"The Colour Out of Space"
Well folks, here it is, the final part of our little journey, we’ve gone all the way from the concepting phase all the way up until this moment where we have the final completed thing. Where we last left off, we finished the low polygon mesh and I stated that there were a few steps left and that i was going to change gears a bit and show you guys some shader stuff this time. Well, Chris made quite a few changes to the very basic shader I set up so it seems more appropriate that he covers that in Binary Nightmare. On the upside this frees this blog post to cover the final steps, time to get comfortable, this is going to be a long one.
Those of you somewhat familiar with 3D modeling might know what our next step is but for the sake of those who are not quite so familiar, we are going to need to be able to texture our model. In order to do that we need to take the 3D shape and make it into a 2D flat image, this process is somewhat like how earth being a roughly spherical object can be made into paper maps. XKCD has a great example of different kinds of map projections which might give you a better insight into exactly what it is we are doing.
Firstly we take our largest continuous shapes and make them into flat UV Shells as shown in the above example. Personally, i tend to get all of my UV shells sorted first with as little distortion (in the map example this would be Africa looking the same size as Greenland) as this will cause us a lot of headaches later.Then I move onto the next stage which is taking all of these shells and fitting them into the UV space.
Packing is a bit like playing Tetris or filling the boot of your car with as much stuff as possible and having as few gaps left over. Now because the size of each UV shell is also important (the bigger shells have more pixels on the texture) we need to make sure that we keep the size of the shells as consistent as possible to maintain a decent texel density. Texels are basically a way of measuring the texture space on a 3d object - basically, higher texel density = better looking small details.
There are a few tricks we can do in order to save as much space as possible, firstly, not every part of the mesh needs to have unique coordinates and we can double up some repeated detail. Nearly every game will use this technique and the easiest way to notice it is if an object has symmetrical texture detail (we are going to use this to great effect). If you aren't careful this can cause some problems but they are relatively easy to fix in most cases. With that said, let's have a look at what we have finally come up with.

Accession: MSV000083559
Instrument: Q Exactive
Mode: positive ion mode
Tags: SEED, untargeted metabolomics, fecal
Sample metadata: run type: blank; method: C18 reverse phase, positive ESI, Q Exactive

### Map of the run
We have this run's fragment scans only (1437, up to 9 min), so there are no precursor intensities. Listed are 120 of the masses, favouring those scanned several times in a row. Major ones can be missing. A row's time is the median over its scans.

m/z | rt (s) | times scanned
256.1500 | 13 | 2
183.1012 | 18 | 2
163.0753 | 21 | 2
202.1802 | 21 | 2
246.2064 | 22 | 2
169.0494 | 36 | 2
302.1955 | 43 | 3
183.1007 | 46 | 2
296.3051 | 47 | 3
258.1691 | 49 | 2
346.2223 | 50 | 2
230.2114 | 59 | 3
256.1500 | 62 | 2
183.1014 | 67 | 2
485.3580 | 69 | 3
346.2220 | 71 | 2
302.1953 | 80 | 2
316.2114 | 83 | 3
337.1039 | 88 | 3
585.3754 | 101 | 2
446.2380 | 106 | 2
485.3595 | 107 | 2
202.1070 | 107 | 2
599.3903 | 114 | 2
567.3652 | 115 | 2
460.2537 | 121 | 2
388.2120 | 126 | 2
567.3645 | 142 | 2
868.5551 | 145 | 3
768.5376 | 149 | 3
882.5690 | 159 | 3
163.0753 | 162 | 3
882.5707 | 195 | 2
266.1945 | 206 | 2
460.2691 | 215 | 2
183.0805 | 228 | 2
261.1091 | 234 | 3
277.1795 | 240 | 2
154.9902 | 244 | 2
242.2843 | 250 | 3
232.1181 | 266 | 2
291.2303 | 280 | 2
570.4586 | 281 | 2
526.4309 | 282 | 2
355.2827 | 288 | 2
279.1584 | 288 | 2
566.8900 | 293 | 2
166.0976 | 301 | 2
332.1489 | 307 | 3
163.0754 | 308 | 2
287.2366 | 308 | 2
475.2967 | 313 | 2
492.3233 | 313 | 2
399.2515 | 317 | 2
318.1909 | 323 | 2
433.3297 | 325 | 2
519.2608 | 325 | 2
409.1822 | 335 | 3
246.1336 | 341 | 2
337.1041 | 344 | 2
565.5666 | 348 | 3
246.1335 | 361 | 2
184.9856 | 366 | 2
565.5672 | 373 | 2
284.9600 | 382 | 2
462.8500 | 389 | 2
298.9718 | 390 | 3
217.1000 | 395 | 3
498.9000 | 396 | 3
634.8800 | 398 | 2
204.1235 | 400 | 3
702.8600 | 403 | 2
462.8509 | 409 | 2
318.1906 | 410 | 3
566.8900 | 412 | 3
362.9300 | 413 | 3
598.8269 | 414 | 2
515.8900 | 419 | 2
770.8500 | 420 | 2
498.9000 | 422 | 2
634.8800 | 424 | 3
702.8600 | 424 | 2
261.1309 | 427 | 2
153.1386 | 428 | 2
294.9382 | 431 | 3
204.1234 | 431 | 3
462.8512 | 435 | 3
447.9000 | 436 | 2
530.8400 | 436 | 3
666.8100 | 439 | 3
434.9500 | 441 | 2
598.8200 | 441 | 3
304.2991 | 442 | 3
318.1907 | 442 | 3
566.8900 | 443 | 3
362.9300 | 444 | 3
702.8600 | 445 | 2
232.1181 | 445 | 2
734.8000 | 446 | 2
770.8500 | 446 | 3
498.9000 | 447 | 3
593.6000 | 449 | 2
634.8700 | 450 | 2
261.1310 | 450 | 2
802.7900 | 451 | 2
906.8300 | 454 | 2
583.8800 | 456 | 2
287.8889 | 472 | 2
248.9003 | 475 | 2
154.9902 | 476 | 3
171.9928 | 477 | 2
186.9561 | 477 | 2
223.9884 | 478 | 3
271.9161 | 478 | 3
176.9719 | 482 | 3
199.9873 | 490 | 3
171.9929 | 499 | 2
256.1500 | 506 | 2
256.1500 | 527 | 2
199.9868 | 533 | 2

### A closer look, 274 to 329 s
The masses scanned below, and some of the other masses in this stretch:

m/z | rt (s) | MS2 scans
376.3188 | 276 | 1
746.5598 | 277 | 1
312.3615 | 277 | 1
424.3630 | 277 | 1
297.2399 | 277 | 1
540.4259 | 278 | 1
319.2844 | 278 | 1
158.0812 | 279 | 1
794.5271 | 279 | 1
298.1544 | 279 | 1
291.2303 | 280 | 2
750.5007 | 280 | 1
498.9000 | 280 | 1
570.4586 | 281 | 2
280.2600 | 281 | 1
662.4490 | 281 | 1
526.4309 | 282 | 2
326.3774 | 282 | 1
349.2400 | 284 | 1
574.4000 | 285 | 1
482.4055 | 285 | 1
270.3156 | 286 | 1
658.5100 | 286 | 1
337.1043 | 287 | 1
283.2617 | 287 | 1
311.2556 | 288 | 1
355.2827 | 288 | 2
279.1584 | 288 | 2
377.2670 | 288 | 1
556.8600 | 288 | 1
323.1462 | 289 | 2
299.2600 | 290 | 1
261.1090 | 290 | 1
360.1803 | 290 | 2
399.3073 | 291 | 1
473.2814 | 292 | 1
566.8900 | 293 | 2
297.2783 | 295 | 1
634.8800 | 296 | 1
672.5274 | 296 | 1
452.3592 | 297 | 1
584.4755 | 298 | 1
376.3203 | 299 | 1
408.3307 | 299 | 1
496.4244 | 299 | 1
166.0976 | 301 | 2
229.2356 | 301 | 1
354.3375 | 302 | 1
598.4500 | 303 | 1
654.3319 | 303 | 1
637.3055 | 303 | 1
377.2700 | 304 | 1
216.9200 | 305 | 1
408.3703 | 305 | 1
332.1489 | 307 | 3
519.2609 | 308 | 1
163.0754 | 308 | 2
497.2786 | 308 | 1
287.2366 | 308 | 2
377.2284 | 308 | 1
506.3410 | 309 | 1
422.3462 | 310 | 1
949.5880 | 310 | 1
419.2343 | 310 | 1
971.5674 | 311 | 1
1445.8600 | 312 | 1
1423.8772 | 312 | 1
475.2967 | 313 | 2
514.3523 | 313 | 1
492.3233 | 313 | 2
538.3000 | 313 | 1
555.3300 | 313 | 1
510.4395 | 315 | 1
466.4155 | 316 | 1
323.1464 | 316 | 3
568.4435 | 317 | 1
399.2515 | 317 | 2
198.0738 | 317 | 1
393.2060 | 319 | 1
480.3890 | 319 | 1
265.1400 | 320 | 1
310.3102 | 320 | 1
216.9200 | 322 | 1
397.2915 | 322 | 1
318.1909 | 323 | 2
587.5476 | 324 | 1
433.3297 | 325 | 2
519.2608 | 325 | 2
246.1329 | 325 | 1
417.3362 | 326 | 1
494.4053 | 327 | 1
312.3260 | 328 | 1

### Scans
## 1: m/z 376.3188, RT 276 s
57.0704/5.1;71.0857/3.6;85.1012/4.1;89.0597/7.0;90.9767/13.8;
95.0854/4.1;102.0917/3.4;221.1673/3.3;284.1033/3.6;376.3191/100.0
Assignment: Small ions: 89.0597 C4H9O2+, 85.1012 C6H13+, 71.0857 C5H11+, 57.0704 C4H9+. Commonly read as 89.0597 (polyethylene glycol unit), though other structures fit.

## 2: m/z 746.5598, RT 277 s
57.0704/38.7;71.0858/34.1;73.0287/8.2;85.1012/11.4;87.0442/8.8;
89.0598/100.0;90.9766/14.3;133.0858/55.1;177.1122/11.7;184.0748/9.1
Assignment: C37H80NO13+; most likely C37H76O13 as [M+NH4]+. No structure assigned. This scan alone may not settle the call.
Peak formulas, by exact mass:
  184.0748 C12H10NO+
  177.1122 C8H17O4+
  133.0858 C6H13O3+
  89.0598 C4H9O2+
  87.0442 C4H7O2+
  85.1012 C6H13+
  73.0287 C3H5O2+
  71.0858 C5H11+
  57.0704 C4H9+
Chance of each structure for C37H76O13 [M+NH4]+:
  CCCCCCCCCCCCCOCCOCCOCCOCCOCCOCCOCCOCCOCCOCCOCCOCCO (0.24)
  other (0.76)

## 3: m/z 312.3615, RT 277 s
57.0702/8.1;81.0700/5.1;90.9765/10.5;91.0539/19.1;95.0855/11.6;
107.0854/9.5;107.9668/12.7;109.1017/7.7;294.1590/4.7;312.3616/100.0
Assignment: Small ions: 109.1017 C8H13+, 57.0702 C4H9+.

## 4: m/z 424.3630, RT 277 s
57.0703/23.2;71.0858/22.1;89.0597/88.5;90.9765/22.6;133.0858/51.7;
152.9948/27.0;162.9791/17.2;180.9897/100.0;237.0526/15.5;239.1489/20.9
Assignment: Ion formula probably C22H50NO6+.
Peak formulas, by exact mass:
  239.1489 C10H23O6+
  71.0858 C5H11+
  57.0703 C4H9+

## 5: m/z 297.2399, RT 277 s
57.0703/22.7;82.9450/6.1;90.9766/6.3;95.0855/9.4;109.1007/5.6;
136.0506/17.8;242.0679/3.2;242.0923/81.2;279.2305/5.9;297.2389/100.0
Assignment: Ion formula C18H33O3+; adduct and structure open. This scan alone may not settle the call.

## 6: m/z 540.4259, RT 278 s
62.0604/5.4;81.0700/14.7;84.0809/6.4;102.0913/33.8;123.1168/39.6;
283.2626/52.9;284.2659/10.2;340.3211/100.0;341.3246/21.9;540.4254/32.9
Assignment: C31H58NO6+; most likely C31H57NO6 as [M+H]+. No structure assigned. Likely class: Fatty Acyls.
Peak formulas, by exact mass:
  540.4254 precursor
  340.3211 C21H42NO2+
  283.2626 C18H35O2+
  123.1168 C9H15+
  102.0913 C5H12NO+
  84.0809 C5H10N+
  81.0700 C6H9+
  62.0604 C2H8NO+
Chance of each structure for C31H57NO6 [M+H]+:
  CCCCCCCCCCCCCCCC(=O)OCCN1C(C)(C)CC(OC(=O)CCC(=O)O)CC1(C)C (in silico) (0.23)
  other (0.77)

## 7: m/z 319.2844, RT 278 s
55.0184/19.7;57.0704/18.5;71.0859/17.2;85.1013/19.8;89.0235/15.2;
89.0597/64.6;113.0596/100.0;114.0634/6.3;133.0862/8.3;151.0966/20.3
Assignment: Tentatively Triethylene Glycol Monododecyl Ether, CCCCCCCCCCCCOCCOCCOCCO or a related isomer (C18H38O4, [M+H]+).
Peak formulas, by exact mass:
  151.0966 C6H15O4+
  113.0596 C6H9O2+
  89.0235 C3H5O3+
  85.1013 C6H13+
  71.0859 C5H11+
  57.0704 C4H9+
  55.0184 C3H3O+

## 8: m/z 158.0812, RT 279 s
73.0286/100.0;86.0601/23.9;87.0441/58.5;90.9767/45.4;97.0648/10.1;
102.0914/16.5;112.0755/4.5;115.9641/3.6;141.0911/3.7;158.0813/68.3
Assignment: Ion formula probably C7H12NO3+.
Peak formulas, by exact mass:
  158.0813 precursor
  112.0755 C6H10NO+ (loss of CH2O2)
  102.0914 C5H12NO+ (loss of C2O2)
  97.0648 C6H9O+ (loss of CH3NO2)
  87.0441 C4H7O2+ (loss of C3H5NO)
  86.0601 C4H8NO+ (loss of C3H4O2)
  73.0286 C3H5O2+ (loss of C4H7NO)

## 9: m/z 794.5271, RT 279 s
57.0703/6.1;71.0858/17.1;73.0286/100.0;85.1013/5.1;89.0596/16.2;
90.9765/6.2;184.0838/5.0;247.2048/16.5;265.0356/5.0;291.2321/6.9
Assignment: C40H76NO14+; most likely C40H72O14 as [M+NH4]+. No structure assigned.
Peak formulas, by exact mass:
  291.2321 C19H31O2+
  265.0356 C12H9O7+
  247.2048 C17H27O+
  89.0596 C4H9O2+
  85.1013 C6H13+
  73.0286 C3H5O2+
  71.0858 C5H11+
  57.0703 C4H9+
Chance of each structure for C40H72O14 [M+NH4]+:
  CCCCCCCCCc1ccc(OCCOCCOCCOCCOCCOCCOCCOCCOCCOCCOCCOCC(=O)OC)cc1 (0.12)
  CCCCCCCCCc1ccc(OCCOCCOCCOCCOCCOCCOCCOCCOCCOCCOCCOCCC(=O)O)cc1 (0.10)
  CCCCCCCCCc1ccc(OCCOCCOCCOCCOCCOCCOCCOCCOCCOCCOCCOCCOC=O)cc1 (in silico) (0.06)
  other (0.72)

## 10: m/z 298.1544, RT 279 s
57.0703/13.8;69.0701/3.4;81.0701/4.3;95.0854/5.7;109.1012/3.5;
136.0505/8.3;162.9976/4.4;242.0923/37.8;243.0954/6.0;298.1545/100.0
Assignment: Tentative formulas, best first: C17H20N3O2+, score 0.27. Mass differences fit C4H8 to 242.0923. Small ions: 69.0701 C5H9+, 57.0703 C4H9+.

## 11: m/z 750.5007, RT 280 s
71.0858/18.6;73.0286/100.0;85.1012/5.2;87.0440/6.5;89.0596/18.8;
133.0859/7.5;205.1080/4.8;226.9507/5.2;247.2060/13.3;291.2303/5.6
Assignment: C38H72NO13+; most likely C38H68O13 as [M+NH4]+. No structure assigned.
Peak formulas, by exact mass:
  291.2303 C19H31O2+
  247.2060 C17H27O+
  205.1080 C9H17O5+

All of the shells in red mean we have overlapping UV shells, the brighter the red the more shells we have overlapped. As you can see we managed to double up a lot of these shells, as the ship itself is largely symmetrical in detail we can get away with only texturing one side. This allows us to keep a really high texel density and should make everything come out nice and detailed when we get to texturing.
Now that we have the UV’s laid out we can commence the baking. If you aren't familiar with the process, we aren't going to have a quick intermission to make a cake. What we are doing is using our high resolution model and “baking” down the detail from that onto our low polygon mesh. for this I use a program called xNormal.
Using xnormal we create a cage mesh that surrounds our high polygon mesh and encapsulates all of the detail that we wish to bake down, after this we can begin the bake process and bake all of the different maps we need to go on with the texturing. The Main ones being Normal maps and Ambient Occlusion maps. Normal maps allow us to create fine details on the surface without the use of extra geometry, things like screws bolts and small panel lines, where ambient occlusion maps give us some soft shadowing that really helps to make the final in engine result look much more realistic.
From left to right we have the Ambient Occlusion map, the normal map and lastly, we have a colour ID map. The colour ID map is something we specifically use in quixel suite to differentiate between the different material areas that we have. for example, the armour colours are Red, Green and Blue and the chrome is Purple.
Texturing is more or less the last major step of us creating the mesh and getting it game-ready. We use a PBR (physically based rendering) workflow (Chris explains it a lot better over in his latest Binary Nightmare) In short, it makes things looks really quite pretty and mostly quite realistic. PBR workflows have quite a stringent set of rules compared to traditional texturing workflows and while we could do this by hand, it is much, much faster if we use a tool to help us just concentrate on doing the art.
We use a program called Quixel Suite to help us with the texturing, and because i was unable to record a video sadly, here is one of their promotional videos to give you an idea how it works for us.
With all that said, here is the final result:
Feel free to have a play around with the colours and patterns and post down below how you decorated the Rat. Next time, we’ll have some new things to show you all ;).